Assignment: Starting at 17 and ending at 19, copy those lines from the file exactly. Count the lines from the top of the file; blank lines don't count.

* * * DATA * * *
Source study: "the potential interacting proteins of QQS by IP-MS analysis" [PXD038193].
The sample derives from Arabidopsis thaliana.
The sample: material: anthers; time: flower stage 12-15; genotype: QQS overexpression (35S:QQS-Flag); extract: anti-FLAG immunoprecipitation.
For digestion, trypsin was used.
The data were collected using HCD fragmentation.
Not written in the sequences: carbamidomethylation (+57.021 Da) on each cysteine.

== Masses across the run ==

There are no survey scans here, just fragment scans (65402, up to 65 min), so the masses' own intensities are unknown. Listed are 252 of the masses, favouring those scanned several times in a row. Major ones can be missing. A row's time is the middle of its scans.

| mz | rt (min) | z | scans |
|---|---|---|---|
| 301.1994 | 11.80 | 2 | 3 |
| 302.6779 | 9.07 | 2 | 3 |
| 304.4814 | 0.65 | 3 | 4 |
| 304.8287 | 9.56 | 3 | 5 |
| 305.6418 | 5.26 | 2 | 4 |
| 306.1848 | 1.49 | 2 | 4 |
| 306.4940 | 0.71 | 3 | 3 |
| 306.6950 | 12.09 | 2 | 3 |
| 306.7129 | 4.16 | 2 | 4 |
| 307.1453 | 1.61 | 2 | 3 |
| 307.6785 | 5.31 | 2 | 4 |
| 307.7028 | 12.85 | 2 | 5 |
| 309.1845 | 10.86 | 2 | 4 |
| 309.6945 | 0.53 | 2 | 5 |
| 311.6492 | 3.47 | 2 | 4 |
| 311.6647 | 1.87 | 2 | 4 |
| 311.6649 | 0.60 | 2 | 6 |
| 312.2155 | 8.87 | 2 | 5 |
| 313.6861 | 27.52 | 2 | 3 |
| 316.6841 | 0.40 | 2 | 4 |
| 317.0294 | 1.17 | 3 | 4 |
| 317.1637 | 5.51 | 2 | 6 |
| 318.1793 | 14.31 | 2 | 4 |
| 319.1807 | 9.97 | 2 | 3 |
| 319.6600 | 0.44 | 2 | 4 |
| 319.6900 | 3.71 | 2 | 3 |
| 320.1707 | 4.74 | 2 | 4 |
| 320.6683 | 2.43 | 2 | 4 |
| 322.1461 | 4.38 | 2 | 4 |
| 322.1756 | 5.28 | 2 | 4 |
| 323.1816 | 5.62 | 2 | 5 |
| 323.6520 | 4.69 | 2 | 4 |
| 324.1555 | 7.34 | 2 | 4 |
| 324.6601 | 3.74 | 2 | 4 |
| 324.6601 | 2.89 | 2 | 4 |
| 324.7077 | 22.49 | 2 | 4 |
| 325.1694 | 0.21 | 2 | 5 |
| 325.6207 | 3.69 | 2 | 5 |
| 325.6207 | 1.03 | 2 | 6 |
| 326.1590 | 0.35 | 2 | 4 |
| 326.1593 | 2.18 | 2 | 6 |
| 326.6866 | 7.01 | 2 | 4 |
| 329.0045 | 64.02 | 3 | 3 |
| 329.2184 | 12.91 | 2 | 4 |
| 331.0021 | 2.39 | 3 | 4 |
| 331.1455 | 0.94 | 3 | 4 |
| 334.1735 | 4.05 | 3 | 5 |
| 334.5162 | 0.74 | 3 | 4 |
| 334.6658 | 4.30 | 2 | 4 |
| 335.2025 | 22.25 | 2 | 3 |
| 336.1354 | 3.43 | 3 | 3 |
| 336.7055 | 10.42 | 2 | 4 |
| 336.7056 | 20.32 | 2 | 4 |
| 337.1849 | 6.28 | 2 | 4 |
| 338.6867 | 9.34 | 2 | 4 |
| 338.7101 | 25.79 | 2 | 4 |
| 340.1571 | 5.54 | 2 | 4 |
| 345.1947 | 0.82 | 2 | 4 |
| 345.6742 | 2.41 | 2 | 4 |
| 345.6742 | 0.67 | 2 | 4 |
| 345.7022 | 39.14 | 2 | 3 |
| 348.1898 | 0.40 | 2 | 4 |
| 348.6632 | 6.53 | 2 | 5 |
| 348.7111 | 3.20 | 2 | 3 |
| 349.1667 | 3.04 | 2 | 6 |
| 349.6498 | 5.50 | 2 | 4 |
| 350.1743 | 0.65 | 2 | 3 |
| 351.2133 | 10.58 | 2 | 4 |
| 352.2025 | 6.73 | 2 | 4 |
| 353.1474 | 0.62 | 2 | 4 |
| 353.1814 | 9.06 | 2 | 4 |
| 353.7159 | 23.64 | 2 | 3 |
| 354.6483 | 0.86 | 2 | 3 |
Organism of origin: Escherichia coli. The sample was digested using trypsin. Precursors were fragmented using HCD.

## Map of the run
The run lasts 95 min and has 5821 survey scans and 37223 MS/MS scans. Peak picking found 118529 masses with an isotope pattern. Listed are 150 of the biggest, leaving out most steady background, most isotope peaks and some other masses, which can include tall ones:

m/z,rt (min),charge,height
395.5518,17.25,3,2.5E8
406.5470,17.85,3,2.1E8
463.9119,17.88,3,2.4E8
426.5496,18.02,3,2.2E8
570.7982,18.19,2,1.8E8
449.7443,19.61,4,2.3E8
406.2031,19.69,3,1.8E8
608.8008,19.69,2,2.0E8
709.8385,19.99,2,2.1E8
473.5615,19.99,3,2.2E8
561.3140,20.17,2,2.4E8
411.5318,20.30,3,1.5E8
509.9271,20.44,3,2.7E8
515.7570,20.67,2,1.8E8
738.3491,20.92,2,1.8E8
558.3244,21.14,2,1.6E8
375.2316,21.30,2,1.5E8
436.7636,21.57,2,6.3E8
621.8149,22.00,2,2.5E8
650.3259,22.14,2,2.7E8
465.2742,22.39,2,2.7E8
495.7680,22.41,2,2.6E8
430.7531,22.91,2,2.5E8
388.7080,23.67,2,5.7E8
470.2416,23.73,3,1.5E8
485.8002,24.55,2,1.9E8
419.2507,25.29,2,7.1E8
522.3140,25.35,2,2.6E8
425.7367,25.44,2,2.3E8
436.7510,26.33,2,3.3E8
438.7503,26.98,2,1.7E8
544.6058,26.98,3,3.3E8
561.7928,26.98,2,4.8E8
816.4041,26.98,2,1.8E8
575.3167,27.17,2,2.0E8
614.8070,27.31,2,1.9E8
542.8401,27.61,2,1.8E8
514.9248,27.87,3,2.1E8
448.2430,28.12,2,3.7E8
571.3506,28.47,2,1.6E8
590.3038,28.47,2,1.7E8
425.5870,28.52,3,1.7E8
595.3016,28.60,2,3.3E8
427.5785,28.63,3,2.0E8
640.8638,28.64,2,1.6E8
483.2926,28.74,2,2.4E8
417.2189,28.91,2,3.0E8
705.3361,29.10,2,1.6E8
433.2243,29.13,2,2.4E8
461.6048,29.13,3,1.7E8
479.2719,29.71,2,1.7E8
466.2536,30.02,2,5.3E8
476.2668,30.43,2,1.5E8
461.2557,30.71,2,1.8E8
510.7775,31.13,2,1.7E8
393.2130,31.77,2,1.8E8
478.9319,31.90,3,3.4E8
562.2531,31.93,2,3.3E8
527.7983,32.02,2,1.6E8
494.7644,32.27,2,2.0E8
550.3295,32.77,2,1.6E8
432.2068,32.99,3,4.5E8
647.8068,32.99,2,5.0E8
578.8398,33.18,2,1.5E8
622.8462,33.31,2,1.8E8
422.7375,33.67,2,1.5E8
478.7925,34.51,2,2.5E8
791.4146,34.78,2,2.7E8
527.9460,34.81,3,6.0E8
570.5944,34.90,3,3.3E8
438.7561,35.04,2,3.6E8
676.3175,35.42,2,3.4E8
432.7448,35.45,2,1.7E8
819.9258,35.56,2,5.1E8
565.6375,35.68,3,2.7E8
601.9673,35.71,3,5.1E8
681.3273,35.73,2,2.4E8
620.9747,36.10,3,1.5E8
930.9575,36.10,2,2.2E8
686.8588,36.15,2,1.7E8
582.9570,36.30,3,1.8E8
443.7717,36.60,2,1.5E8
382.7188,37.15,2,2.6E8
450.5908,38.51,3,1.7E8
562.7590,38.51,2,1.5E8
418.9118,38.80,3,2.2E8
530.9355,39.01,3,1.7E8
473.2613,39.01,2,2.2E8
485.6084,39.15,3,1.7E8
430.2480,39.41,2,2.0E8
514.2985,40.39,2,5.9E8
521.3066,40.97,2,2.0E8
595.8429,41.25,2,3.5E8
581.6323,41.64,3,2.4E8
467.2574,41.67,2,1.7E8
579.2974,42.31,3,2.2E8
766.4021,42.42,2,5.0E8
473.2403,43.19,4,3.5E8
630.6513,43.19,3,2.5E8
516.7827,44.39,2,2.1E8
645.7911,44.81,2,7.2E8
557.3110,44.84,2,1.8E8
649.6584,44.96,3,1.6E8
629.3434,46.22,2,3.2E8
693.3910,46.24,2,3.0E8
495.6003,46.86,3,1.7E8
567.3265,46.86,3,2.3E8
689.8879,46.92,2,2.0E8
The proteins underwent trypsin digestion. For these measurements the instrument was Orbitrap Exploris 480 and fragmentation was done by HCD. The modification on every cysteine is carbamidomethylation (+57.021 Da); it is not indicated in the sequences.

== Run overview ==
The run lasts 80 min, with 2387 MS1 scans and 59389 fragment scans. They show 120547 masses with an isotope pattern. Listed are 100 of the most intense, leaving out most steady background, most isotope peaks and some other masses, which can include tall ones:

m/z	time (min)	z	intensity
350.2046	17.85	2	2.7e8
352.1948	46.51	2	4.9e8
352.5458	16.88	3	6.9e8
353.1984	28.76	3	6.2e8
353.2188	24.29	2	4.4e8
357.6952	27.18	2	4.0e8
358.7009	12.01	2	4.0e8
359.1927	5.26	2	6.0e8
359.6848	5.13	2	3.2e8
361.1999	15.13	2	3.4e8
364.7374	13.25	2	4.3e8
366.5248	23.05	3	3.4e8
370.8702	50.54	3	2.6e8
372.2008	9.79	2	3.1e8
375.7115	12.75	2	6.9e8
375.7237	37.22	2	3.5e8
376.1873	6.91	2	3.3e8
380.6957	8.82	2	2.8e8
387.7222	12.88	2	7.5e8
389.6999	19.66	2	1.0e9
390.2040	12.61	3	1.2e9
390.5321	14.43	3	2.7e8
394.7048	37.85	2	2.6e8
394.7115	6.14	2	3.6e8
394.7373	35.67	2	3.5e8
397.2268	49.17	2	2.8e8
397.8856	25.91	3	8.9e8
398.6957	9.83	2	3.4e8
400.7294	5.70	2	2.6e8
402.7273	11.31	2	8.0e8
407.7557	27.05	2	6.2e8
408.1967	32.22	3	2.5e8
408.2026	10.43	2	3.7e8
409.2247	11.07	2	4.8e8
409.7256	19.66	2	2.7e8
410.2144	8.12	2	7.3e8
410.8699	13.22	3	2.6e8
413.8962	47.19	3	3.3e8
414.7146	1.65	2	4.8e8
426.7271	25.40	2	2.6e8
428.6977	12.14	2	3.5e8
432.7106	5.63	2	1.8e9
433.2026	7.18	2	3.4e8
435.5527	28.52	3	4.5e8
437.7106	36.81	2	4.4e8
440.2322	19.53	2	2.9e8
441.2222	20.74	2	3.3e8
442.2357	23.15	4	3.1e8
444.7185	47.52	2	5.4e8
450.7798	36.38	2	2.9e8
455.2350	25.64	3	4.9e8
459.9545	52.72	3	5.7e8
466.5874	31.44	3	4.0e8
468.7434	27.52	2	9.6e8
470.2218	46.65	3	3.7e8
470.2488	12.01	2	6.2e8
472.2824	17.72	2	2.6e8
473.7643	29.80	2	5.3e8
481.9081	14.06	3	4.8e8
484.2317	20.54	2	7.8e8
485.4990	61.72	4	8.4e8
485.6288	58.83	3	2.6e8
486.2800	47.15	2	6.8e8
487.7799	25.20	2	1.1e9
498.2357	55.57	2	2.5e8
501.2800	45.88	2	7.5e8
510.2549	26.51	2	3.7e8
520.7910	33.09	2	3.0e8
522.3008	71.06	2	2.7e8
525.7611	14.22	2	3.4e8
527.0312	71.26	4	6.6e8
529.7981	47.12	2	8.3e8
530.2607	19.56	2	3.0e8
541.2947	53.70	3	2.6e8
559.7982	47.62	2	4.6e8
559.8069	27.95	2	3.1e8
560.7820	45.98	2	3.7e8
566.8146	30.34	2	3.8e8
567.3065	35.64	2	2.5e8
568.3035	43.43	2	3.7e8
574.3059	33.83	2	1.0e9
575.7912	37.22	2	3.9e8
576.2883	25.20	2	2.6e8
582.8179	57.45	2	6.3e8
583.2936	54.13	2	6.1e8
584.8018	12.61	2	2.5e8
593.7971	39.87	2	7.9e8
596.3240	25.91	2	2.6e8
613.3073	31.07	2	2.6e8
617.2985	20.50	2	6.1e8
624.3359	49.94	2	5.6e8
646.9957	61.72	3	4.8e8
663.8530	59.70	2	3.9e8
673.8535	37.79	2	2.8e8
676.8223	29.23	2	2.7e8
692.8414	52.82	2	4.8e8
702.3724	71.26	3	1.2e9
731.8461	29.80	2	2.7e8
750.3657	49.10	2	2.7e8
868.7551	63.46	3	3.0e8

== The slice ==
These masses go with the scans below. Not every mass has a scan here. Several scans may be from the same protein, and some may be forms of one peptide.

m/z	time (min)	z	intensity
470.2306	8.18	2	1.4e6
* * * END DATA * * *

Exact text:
| 306.4940 | 0.71 | 3 | 3 |
| 306.6950 | 12.09 | 2 | 3 |
| 306.7129 | 4.16 | 2 | 4 |